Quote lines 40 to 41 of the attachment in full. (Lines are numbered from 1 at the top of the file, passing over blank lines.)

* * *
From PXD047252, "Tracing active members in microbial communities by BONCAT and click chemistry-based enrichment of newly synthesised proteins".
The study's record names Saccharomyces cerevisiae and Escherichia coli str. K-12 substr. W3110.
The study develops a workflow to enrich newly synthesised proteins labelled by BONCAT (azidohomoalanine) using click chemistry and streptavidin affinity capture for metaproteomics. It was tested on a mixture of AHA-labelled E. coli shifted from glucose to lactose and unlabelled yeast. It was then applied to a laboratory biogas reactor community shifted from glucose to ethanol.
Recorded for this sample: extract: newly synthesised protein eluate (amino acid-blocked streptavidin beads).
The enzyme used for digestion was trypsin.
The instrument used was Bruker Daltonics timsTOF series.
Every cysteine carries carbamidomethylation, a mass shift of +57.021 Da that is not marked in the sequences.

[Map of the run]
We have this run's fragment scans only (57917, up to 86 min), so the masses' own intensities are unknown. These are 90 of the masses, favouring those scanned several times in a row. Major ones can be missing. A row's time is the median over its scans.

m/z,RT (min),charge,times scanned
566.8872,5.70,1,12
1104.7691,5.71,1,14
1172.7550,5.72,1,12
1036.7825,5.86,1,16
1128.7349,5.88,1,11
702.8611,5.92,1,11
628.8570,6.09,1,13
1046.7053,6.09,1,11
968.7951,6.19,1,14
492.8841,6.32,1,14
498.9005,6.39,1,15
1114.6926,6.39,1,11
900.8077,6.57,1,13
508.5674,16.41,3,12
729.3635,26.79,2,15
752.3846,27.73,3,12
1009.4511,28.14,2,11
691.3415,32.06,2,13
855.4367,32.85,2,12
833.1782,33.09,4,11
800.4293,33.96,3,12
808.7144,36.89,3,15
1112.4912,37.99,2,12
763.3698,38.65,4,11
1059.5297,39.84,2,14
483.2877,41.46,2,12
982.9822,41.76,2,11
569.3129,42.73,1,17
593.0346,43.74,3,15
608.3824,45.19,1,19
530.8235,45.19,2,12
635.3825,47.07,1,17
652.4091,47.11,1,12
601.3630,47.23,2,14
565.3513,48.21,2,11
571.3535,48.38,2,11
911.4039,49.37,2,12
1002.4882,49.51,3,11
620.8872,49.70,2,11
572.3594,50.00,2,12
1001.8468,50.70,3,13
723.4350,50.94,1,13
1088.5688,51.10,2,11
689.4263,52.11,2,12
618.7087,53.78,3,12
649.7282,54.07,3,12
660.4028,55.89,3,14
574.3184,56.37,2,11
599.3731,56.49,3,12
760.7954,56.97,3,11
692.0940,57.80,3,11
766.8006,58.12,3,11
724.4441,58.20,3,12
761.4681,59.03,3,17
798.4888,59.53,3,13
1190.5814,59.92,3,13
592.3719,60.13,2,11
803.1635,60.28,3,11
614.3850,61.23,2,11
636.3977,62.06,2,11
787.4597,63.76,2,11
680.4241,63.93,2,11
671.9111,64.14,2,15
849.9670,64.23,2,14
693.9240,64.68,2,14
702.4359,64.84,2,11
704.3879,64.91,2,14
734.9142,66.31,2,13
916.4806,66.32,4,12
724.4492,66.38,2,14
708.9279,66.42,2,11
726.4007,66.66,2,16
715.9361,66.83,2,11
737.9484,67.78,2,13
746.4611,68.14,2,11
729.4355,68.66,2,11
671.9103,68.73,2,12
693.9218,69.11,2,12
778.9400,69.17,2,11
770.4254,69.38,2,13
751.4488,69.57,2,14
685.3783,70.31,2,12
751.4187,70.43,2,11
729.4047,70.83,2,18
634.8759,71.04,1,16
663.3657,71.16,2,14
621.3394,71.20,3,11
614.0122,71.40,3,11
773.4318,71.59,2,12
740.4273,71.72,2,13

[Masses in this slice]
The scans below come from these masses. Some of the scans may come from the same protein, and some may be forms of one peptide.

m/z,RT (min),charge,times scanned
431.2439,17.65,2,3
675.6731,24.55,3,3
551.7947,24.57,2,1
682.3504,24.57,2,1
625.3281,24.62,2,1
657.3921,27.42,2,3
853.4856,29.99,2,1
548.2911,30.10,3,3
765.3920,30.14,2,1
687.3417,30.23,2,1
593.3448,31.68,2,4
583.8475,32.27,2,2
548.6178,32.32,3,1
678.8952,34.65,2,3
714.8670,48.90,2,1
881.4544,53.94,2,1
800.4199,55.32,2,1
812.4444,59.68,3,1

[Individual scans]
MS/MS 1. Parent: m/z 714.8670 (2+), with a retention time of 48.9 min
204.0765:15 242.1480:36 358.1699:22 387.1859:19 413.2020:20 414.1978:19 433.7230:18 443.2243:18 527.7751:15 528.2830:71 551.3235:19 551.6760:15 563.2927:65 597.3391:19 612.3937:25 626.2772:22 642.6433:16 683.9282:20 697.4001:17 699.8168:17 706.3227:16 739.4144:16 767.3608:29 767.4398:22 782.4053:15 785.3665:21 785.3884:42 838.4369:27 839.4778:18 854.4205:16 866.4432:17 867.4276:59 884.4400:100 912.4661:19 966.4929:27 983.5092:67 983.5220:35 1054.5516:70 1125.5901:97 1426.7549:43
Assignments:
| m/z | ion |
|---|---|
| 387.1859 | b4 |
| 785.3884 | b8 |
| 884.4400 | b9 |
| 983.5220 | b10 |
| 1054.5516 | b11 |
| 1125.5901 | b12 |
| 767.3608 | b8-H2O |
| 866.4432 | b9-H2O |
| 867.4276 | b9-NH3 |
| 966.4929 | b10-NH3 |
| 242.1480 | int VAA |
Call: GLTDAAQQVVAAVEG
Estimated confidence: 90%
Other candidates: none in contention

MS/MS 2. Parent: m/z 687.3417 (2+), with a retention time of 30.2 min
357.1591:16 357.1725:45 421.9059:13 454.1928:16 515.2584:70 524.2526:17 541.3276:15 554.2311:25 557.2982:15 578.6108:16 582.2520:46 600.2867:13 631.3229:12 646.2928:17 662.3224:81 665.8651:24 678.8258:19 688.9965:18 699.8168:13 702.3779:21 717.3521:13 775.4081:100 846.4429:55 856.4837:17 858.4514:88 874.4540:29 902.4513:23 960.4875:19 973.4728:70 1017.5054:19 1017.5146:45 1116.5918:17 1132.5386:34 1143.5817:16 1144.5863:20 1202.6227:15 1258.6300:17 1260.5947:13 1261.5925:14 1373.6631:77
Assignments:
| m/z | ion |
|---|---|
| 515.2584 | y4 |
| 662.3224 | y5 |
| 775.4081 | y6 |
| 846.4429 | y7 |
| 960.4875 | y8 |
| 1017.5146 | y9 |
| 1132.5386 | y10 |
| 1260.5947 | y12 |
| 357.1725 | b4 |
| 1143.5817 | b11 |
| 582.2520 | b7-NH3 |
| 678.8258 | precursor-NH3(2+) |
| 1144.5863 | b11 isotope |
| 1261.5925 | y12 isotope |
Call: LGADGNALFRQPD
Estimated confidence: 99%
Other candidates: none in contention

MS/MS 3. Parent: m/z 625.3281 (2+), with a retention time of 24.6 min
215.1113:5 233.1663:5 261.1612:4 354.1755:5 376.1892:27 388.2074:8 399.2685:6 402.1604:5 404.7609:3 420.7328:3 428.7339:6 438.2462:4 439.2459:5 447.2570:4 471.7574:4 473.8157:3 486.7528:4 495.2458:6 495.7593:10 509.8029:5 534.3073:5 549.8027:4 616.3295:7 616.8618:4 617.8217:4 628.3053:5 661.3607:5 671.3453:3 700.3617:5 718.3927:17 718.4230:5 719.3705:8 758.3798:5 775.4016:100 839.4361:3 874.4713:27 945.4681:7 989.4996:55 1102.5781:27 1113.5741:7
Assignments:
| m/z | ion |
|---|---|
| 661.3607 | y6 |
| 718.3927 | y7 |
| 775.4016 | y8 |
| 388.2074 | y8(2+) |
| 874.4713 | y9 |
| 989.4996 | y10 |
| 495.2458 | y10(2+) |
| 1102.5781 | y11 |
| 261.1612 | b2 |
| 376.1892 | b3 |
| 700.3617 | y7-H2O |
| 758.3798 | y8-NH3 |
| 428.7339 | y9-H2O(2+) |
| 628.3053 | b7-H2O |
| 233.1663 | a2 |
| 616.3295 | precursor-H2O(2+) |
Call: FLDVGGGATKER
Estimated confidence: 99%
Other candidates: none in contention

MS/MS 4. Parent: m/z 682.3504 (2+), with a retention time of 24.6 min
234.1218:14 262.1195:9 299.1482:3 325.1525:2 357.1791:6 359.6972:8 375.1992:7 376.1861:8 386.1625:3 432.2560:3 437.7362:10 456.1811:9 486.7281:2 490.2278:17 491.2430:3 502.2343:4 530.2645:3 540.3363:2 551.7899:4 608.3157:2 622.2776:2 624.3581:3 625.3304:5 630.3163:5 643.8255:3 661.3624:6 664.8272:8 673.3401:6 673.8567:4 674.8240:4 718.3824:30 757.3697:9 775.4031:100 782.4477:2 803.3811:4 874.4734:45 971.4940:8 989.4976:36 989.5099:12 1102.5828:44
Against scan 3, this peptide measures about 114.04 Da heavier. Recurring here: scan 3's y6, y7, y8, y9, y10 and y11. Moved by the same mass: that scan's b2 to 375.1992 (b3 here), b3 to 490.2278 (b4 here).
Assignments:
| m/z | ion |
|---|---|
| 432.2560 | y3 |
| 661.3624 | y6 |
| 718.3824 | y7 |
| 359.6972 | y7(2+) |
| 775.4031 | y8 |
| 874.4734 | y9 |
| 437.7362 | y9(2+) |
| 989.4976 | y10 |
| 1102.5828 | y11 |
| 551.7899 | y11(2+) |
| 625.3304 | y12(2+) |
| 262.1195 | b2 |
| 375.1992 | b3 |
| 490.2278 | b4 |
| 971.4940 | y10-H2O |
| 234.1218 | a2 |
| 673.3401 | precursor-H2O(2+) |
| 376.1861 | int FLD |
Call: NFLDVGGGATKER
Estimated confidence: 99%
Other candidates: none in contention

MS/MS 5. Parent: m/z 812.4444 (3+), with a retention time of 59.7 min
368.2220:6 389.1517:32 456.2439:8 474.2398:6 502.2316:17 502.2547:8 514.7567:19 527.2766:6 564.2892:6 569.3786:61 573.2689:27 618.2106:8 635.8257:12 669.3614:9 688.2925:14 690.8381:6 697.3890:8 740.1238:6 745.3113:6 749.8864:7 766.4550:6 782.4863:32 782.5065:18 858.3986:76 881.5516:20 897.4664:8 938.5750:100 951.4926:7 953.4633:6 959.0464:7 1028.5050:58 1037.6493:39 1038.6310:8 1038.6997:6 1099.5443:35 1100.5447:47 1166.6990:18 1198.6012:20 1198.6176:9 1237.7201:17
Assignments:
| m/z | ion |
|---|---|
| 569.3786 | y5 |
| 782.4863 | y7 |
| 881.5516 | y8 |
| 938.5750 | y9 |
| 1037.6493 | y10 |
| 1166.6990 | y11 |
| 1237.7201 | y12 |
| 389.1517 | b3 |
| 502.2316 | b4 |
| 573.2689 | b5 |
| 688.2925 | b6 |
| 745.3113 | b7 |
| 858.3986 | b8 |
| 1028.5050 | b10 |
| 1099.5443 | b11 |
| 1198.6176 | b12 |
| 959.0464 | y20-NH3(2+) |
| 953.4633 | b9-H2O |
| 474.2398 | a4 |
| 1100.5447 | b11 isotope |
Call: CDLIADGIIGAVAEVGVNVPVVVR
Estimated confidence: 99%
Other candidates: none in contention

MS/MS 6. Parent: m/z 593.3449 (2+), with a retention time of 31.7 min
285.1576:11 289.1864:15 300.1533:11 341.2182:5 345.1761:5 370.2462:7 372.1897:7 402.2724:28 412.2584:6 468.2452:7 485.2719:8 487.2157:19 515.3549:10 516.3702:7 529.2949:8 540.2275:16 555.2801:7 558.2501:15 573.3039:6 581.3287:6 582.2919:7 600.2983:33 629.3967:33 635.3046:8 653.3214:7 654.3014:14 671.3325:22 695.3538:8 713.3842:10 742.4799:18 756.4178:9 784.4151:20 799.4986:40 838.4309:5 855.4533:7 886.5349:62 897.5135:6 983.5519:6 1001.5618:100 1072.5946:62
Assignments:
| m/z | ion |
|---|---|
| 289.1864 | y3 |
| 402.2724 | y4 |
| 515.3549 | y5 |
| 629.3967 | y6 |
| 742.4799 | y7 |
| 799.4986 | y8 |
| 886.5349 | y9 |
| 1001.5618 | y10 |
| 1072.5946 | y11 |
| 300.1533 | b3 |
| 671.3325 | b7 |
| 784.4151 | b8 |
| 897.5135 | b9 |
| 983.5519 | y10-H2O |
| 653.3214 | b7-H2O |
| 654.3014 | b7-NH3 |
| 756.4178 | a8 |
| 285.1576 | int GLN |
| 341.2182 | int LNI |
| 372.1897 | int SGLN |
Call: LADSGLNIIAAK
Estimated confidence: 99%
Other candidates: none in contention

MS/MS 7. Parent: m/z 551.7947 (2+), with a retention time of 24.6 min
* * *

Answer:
608.3824,45.19,1,19
530.8235,45.19,2,12